The Open Government Dialogue

With little fanfare, the While House announced that 29 agencies launched their Open Government weblinks on schedule (per an OMB directive), on Saturday, February 6th.   Virtually all of them also invited citizens to participate in a dialogue on how they could improve their approaches to transparency, participation, collaboration, and innovation.  These dialogues will be open until March 19.  Afterwards, the insights will be summarized and used by agencies to help craft their OMB-required Open Government Plans that are due on April 7th.

This simultaneous open dialogue by two dozen agencies is unheard of.  According to GSA’s Dave McClure, agencies have more than 500 moderators participating in the event.  There have been several bloggers commenting on the effort:

  • The Sunlight Foundation’s Jake Brewer advocates a “National Transparency Campaign” and offers five guiding principles (such as “act like a movement,” and “listen and be authentic”).
  • Mark Drapeau cited concerns that the initiative was a symptom of “check-box government” where the emphasis is on compliance with directives, not actual engaging, or a real strategy for doing so.
  • And Tim Bonnemann thoughtfully identifies “Ten Things to Monitor As Agencies Invite Input On Open Government Plans,” including expectation management, community ground rules, and active involvement by the agency in engaging in discussions.

Being a former GAO auditor, I wanted to see for myself.  So I visited each of the 29 weblinks today.  What did I find?

The award for the most ironic Open Government link was the one for the Office of Personnel Management.  Its site said, simply, the government s “Closed” in a big, red box.   Okay, so government isn’t so open after all . . .  it is a Snow Day in Washington, DC!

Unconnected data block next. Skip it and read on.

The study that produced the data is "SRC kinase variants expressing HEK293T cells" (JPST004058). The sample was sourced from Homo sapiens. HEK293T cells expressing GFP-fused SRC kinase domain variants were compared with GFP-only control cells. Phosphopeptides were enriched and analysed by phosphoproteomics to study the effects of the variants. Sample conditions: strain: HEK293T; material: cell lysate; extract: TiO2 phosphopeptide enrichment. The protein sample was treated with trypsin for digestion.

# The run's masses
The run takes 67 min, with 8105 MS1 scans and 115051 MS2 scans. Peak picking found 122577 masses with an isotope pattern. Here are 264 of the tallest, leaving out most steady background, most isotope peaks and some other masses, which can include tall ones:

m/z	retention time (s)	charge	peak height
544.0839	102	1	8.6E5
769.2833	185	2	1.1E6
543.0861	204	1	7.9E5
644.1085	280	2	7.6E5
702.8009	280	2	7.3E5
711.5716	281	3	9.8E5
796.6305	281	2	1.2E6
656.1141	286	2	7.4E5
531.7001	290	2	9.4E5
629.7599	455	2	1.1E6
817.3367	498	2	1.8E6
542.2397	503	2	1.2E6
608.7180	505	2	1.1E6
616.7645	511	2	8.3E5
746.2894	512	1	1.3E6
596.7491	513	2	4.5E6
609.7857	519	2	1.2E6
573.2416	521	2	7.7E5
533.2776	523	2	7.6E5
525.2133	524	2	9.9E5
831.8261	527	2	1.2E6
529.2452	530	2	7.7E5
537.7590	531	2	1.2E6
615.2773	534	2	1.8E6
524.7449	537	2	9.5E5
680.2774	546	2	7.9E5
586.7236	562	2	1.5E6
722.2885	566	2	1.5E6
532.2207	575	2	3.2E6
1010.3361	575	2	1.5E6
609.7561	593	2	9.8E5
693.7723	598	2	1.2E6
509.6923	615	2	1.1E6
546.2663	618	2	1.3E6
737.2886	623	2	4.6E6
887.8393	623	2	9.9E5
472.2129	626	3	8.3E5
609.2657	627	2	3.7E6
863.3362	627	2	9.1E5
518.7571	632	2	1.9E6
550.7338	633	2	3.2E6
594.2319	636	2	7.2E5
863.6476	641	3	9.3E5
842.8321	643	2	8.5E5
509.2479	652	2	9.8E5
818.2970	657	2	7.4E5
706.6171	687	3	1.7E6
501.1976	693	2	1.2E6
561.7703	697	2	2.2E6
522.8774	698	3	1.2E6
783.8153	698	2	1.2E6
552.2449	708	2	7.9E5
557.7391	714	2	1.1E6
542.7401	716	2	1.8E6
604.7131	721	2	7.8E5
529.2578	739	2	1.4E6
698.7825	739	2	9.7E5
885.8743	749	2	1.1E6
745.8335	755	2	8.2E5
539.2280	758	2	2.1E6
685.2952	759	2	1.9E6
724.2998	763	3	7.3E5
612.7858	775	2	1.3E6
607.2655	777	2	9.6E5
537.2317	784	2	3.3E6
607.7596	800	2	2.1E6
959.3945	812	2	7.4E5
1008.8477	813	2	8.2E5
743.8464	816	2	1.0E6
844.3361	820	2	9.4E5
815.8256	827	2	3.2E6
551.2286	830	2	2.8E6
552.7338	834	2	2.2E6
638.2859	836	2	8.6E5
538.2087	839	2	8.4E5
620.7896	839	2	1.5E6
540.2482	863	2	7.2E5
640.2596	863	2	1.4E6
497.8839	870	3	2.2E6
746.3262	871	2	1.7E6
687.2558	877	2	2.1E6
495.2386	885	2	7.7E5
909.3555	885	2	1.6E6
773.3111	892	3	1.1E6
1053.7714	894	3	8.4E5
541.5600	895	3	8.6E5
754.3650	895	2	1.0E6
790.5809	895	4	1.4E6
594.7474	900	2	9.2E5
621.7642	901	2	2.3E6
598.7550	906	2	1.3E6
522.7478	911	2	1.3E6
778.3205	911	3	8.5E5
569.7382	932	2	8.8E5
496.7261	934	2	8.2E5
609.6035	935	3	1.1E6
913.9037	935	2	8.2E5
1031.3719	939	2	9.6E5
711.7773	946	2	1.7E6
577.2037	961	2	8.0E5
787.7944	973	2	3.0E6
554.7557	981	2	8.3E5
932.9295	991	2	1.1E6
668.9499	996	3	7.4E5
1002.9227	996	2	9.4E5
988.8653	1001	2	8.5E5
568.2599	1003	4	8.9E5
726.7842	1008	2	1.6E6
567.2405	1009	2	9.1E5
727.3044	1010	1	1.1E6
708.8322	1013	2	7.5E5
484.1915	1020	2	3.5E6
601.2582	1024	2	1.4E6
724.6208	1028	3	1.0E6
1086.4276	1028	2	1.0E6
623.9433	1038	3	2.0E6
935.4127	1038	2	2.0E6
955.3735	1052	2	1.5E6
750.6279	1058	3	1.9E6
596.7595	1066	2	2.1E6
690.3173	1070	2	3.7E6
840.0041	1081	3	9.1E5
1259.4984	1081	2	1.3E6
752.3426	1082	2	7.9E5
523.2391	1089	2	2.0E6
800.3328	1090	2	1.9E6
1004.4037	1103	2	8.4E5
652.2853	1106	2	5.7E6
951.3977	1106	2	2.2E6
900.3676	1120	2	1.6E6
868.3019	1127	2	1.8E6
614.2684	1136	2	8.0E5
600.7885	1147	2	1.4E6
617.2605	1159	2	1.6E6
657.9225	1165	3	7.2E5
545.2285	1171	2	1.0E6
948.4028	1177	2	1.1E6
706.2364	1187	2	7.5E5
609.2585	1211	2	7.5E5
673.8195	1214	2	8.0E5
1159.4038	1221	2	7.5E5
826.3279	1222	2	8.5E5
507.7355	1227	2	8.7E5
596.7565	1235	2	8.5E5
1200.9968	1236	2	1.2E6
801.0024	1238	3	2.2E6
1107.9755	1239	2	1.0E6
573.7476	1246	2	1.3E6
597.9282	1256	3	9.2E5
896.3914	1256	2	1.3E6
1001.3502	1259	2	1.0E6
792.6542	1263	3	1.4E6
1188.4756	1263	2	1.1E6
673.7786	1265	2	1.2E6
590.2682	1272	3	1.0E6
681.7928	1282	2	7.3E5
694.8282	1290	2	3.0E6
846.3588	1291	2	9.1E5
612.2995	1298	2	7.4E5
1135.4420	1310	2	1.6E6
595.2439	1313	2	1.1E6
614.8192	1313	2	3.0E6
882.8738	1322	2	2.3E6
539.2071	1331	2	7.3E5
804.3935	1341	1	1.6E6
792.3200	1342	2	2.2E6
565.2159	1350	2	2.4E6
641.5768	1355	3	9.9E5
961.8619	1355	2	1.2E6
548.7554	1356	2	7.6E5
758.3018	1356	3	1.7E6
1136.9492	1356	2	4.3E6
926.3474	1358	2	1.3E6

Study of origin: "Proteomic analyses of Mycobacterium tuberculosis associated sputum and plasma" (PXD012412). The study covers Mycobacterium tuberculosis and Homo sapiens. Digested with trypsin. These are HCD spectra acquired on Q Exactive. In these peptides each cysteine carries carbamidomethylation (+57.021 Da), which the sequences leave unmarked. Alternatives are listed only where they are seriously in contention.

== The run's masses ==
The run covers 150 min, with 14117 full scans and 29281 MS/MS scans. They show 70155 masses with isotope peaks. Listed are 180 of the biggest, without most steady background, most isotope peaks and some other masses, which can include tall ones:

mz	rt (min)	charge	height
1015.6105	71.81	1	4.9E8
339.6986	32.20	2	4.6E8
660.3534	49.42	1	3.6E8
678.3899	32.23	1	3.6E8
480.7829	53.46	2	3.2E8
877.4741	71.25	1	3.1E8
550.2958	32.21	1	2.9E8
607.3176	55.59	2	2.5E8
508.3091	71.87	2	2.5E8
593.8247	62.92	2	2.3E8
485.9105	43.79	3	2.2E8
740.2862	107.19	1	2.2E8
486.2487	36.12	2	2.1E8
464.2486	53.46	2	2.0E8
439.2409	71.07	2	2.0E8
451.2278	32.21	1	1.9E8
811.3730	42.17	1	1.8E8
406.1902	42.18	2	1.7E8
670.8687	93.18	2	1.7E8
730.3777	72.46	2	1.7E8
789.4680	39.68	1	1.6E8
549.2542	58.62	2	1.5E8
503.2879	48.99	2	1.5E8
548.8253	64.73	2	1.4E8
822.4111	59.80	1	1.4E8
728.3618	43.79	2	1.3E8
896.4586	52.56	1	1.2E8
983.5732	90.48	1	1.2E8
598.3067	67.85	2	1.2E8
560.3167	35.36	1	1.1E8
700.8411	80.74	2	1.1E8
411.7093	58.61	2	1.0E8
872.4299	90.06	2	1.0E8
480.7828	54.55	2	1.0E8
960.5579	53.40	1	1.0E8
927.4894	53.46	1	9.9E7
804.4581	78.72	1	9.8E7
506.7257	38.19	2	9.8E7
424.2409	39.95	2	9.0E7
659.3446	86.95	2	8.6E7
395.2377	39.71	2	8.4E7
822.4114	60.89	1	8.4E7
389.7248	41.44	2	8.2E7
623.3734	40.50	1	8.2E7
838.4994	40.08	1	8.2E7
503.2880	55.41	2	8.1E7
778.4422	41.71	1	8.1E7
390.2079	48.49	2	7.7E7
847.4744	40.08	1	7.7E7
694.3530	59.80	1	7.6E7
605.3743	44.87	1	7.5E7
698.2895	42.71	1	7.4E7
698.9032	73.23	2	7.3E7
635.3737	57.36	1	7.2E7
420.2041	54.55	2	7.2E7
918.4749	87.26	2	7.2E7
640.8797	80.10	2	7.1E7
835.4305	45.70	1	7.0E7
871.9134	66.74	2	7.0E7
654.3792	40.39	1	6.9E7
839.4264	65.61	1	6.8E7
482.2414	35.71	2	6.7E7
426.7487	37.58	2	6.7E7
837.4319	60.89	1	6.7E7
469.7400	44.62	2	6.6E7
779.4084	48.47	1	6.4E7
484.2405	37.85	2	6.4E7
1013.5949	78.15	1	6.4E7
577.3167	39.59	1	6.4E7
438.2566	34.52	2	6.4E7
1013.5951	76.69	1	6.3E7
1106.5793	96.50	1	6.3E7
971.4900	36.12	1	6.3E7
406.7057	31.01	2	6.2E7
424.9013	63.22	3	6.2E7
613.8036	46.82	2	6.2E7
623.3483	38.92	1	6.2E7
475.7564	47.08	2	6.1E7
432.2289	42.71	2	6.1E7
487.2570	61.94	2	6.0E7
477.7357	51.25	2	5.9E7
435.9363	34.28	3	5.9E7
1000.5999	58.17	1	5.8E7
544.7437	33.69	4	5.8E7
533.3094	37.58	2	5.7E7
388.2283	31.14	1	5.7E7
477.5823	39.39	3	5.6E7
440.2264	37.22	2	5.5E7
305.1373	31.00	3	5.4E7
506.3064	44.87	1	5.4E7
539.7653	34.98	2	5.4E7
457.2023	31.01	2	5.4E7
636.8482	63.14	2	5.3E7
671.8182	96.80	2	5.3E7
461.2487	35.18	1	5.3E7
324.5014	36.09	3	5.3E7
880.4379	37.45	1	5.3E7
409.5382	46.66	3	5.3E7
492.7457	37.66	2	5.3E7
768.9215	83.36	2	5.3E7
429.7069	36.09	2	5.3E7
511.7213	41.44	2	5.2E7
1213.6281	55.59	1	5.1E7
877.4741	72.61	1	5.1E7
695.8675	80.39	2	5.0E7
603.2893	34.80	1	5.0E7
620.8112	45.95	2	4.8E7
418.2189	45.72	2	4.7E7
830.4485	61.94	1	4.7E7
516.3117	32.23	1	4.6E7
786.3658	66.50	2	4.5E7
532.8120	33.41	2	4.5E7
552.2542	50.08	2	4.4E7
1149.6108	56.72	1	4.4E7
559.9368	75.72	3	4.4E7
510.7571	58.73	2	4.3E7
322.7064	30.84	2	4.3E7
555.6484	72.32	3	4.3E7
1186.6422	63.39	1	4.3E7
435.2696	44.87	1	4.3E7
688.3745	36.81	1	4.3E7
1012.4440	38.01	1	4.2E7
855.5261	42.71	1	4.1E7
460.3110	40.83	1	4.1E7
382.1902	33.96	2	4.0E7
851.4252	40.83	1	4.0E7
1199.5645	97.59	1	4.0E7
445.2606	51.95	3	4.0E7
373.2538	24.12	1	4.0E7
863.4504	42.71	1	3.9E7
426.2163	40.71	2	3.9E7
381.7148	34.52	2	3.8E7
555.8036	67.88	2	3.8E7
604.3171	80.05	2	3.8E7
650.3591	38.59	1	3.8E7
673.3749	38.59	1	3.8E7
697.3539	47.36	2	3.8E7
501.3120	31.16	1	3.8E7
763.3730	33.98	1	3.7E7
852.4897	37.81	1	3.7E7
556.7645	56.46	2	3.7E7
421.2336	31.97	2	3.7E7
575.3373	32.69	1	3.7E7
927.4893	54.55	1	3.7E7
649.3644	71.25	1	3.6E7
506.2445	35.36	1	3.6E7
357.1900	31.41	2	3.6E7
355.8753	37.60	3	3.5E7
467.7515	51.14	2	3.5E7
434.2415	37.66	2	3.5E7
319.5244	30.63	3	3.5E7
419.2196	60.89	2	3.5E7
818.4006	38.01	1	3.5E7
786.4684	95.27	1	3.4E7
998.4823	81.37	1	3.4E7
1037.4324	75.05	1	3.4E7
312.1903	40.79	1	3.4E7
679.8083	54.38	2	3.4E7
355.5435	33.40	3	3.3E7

Overall, there have been very few comments posted.  The sites with the most postings — such as Commerce and Defense – had prominently posted a banner or header inviting visitors to “share your ideas.”  Those with few or no comments as of today – like Education and the US Agency for International Development —  had buried their invitation further down on their Open Government webpage.

The dialogue platform, IdeaScale, was made available to agencies for free by the General Services Administration.  It was also “pre-certified” to be Section 508 compliant, and compliant with other federal requirements, so most agencies chose to use the platform.  It allows visitors to agencies across the government to use a common platform and each agency offered largely the same comment topic categories (transparency, participation, etc.).  However, you can’t register once.  You have to re-register with each agency.

Some agencies have moderators with names (such as Commerce).  Most agencies’ moderators are anonymous.  But the visitors are largely not anonymous, since they have to register with a name.

Some interesting visits:

  • NASA’s site has a countdown clock until March 19th,  including minutes and seconds left.  Will there be liftoff?!
  • Social Security’s site offers a set of ground rules for participation that looks like the license for installing a software product: “I have read and agreed to these terms of participation.”  It looks ominous!
  • Labor has a nice, brief “standards of behavior” page before you go to the IdeaScale site.  NASA’s site has one too, but it seems like you have to scroll forever to find the button to go to the IdeaScale site.
  • Some agencies – like Defense and Labor – had a “Share Your Ideas” link to the IdeaScale site, but didn’t say what they wanted visitors to share thoughts on.  Others, like State, provided some brief narrative of what citizens were encouraged to help them think through.
  • USDA’s site seems different than the others. It offers the option for visitors to discuss ideas generated by the department, or to post and share your own ideas.  It provides a useful context for contributing and offers a tag cloud of most discussed topics.

The real challenge, though, will be getting participation.  Who are agencies’ target audiences that they want to participate (constructively)?  Will the teabaggers know that IRS is in Treasury?  Will the “Obama Birthers” know that immigration is in Homeland Security?  Will the marijuana legalizers know that the DEA and FBI are in Justice?  Only the UFO believers will be sure to go to the right place – NASA!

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